Has the whole ‘Effin’ thing been blown out of proportion?

13 Dec 20114 Shares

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Location, location, location - why isn't Effin on Facebook's maps? Because it's a parish, not a village, strictly speaking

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Facebook has found itself embroiled in a battle over the apparent non-existence of a village called Effin in Limerick on its maps. And the saga has mutated into an issue not of geography but rude words.

Around the world the struggle by Ann Marie Kennedy from the parish of Effin in Limerick to get her ‘village’ recognised by Facebook’s system got plenty of attention and today was covered in depth by the esteemed Washington Post, no less.

Facebook is apparently ‘stubbornly’ refusing to recognise Kennedy’s “home town”. All Kennedy wants to do, apparently, is connect with other folks from Effin.

But it seems the whole Effin thing has blown up into an argument of whether or not Facebook will tolerate any profanities or rude names on its social network. Effin, as you know, can also be construed as a euphemism for something else entirely.

Assuming it must be a mapping glitch, I put a question into the Facebook people and with their usual promptness they calmly pointed out a certain distinction.

Despite all the different mapping systems and location data Facebook employs, there isn’t a whole lot Facebook can do about this one.

The reason why it’s not on Facebook’s maps is because Effin is a parish, not a village.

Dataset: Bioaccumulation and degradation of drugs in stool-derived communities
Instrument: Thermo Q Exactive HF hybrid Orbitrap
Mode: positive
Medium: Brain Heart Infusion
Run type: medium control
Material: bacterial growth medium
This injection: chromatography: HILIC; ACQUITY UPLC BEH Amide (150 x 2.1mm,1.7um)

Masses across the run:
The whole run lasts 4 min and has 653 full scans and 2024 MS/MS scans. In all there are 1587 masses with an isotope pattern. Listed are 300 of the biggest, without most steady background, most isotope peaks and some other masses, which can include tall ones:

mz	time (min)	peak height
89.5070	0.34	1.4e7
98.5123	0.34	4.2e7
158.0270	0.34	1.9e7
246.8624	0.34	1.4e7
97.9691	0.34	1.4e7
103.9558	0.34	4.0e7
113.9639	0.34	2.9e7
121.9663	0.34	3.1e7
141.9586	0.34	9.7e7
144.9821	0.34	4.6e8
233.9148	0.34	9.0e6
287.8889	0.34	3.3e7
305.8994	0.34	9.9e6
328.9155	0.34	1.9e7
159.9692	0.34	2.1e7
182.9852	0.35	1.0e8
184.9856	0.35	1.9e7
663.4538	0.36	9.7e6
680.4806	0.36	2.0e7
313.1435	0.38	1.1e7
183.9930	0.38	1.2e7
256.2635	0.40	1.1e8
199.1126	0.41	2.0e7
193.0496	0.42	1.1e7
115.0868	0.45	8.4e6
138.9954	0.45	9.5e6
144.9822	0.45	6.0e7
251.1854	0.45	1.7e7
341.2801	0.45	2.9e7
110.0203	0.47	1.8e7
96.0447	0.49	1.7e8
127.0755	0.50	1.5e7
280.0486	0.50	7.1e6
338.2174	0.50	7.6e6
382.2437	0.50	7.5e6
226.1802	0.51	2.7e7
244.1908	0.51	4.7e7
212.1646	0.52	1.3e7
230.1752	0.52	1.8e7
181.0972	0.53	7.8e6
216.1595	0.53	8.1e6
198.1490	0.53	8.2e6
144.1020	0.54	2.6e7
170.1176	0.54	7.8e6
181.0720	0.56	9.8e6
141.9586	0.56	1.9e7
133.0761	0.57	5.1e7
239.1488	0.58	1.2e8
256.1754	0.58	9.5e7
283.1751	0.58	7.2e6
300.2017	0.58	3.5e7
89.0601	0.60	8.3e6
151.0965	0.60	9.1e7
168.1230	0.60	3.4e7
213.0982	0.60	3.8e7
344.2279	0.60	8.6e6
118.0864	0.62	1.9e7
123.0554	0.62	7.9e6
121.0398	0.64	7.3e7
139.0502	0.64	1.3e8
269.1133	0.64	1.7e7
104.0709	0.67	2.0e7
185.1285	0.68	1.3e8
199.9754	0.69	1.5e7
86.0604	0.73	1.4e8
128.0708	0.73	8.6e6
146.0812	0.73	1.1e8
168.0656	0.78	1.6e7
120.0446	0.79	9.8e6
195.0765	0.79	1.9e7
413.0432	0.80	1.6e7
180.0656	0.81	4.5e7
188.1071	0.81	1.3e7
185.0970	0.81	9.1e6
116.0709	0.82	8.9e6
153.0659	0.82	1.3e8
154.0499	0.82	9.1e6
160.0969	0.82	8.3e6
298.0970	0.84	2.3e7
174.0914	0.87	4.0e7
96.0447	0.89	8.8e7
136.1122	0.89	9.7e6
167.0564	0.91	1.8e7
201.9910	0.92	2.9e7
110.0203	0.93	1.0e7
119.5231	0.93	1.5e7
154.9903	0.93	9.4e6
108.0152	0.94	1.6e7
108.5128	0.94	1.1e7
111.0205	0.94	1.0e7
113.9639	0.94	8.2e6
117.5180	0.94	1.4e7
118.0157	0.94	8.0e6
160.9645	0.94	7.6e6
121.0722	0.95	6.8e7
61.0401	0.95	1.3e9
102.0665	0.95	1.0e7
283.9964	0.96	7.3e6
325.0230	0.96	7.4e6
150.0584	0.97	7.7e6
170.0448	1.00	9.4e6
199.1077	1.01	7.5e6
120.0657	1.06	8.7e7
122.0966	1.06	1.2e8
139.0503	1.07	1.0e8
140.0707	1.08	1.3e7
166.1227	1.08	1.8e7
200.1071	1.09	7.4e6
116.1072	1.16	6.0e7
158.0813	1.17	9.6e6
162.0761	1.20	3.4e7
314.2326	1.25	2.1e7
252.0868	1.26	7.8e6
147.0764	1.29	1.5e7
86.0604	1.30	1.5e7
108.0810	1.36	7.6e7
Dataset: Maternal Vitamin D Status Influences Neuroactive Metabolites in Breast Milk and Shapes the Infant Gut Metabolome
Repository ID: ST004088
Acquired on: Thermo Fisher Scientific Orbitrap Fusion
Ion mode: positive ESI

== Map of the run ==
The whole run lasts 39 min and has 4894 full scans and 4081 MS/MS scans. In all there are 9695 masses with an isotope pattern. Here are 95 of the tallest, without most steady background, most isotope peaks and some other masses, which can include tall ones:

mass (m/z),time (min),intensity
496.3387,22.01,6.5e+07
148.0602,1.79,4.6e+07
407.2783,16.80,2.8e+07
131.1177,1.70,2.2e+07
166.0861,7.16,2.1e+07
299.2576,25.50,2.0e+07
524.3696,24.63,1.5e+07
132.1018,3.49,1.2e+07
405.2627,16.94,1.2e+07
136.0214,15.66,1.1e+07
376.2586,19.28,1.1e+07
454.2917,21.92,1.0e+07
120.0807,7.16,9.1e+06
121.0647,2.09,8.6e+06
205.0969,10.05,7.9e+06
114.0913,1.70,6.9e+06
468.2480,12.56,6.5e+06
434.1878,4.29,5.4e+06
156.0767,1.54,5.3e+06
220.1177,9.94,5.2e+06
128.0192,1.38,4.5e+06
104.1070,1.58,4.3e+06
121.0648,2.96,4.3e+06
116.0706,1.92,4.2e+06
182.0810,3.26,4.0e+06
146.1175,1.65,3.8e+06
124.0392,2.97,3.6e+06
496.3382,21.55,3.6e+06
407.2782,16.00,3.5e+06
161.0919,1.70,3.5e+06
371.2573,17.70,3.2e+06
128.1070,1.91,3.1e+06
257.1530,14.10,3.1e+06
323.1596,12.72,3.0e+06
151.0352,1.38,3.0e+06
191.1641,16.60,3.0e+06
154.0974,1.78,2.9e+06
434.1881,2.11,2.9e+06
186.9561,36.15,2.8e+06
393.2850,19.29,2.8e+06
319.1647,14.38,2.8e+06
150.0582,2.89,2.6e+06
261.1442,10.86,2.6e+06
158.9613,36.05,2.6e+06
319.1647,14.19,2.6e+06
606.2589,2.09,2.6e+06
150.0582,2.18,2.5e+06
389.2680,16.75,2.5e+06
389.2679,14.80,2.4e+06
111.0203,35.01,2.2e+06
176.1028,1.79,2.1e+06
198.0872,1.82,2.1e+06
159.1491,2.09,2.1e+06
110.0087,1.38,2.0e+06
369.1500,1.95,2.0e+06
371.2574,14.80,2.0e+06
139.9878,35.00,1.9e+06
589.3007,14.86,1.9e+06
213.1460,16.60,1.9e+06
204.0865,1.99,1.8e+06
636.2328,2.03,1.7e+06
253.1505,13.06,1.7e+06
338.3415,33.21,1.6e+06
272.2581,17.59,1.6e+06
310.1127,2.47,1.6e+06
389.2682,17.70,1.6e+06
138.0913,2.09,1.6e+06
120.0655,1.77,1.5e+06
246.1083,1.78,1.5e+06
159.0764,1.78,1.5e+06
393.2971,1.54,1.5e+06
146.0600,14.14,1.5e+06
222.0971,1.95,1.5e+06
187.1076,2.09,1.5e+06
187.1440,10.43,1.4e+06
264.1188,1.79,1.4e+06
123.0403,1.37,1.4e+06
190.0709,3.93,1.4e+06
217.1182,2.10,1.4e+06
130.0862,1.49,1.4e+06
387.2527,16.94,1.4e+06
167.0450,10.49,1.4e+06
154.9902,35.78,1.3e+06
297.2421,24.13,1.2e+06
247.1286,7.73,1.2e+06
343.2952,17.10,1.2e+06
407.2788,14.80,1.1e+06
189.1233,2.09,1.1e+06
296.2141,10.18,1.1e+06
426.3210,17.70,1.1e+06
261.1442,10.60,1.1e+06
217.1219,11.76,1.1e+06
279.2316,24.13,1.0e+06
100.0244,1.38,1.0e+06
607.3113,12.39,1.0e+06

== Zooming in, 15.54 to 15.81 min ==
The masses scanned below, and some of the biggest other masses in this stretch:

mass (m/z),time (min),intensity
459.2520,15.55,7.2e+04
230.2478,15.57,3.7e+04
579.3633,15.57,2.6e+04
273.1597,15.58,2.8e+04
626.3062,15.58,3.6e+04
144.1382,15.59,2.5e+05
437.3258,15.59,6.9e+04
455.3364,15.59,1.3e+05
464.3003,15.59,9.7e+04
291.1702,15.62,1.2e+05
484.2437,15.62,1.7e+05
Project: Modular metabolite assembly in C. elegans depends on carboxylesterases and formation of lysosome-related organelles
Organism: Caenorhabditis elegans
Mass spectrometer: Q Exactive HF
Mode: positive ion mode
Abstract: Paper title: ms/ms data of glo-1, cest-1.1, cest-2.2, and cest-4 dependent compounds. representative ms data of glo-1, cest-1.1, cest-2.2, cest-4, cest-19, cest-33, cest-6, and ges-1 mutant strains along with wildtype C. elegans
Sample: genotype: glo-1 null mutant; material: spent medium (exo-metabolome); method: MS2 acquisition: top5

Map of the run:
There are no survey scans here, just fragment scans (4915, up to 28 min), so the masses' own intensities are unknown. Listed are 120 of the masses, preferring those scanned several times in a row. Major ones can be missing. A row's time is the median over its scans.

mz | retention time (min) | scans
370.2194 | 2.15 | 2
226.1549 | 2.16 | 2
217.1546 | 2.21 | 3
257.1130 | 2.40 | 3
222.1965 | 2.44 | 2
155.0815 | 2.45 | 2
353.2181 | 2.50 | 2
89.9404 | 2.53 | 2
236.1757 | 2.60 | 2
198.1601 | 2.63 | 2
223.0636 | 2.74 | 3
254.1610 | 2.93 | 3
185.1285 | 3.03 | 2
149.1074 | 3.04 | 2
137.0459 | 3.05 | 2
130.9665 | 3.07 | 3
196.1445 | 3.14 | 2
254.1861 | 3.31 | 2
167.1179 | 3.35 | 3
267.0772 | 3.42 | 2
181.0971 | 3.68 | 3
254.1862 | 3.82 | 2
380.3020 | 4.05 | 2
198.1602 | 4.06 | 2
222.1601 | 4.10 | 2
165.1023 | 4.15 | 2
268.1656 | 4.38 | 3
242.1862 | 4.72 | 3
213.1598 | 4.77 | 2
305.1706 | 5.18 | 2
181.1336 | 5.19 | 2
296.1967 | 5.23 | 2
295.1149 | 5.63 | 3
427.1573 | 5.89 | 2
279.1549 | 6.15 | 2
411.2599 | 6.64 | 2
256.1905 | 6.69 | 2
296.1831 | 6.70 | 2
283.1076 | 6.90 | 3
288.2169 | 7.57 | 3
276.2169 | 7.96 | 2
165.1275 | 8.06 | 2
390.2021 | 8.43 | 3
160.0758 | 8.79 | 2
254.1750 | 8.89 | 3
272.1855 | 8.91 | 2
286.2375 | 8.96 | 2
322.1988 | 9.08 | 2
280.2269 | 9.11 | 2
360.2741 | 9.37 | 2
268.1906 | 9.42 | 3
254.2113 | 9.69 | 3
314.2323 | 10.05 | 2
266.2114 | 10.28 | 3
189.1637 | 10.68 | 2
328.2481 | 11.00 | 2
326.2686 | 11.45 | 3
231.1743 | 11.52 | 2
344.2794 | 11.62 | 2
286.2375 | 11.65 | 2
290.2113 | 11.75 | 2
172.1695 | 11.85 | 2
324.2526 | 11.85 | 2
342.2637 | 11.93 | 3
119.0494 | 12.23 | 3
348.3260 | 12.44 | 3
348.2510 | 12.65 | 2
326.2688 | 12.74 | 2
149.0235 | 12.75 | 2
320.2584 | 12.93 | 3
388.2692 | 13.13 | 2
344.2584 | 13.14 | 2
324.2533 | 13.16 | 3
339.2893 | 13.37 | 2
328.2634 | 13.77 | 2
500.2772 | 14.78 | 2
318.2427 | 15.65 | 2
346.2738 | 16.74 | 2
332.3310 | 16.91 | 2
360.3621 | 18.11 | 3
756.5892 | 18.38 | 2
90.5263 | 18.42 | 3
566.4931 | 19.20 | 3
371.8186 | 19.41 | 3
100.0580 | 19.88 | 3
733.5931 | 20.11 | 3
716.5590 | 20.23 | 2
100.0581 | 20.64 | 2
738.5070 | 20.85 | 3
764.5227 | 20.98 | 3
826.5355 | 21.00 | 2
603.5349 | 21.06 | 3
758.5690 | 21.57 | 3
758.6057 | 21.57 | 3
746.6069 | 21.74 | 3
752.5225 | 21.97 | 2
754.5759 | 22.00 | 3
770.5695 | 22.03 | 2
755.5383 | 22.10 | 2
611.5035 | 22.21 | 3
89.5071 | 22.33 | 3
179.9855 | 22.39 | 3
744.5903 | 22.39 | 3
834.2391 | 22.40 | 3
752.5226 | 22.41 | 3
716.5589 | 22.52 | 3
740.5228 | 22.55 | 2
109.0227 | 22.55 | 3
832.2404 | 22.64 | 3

Kennedy’s battle has not been in vain

Now, you think I’d stop there, but I won’t because at the same time – to be fair – there is some rationale to Kennedy’s argument.

While Facebook’s particular mapping systems don’t carry the data – I did a Google Maps search and actually yes, there is an Effin on the Cork/Limerick border, halfway between Kilmallock and Charleville.

But is it still a parish? Yes and no.

Effin is still important enough to rate a sizeable enough entry in Wikipedia and is described as both a townland and a parish in the baronies of Costlea and Coshma. Even Wikipedia has it on its maps.

The local church still uses a silver chalice dating back to 1633 and the local school has 100 students, which is more people than villages in the US or Australia that would exist on a map.

So while Effin may not be classed a village or a place on the mapping system in use at Facebook, it is nevertheless a place that Kennedy and her neighbours, friends and their diaspora around the world are proud of; a place with its own history and future.

And if it wasn’t on the map before, well it certainly is now.

wiki

Above: Effin is on the map on Wikipedia

Below: Effin also exists on Google Maps

Google Maps

 

Editor John Kennedy is an award-winning technology journalist.

editorial@siliconrepublic.com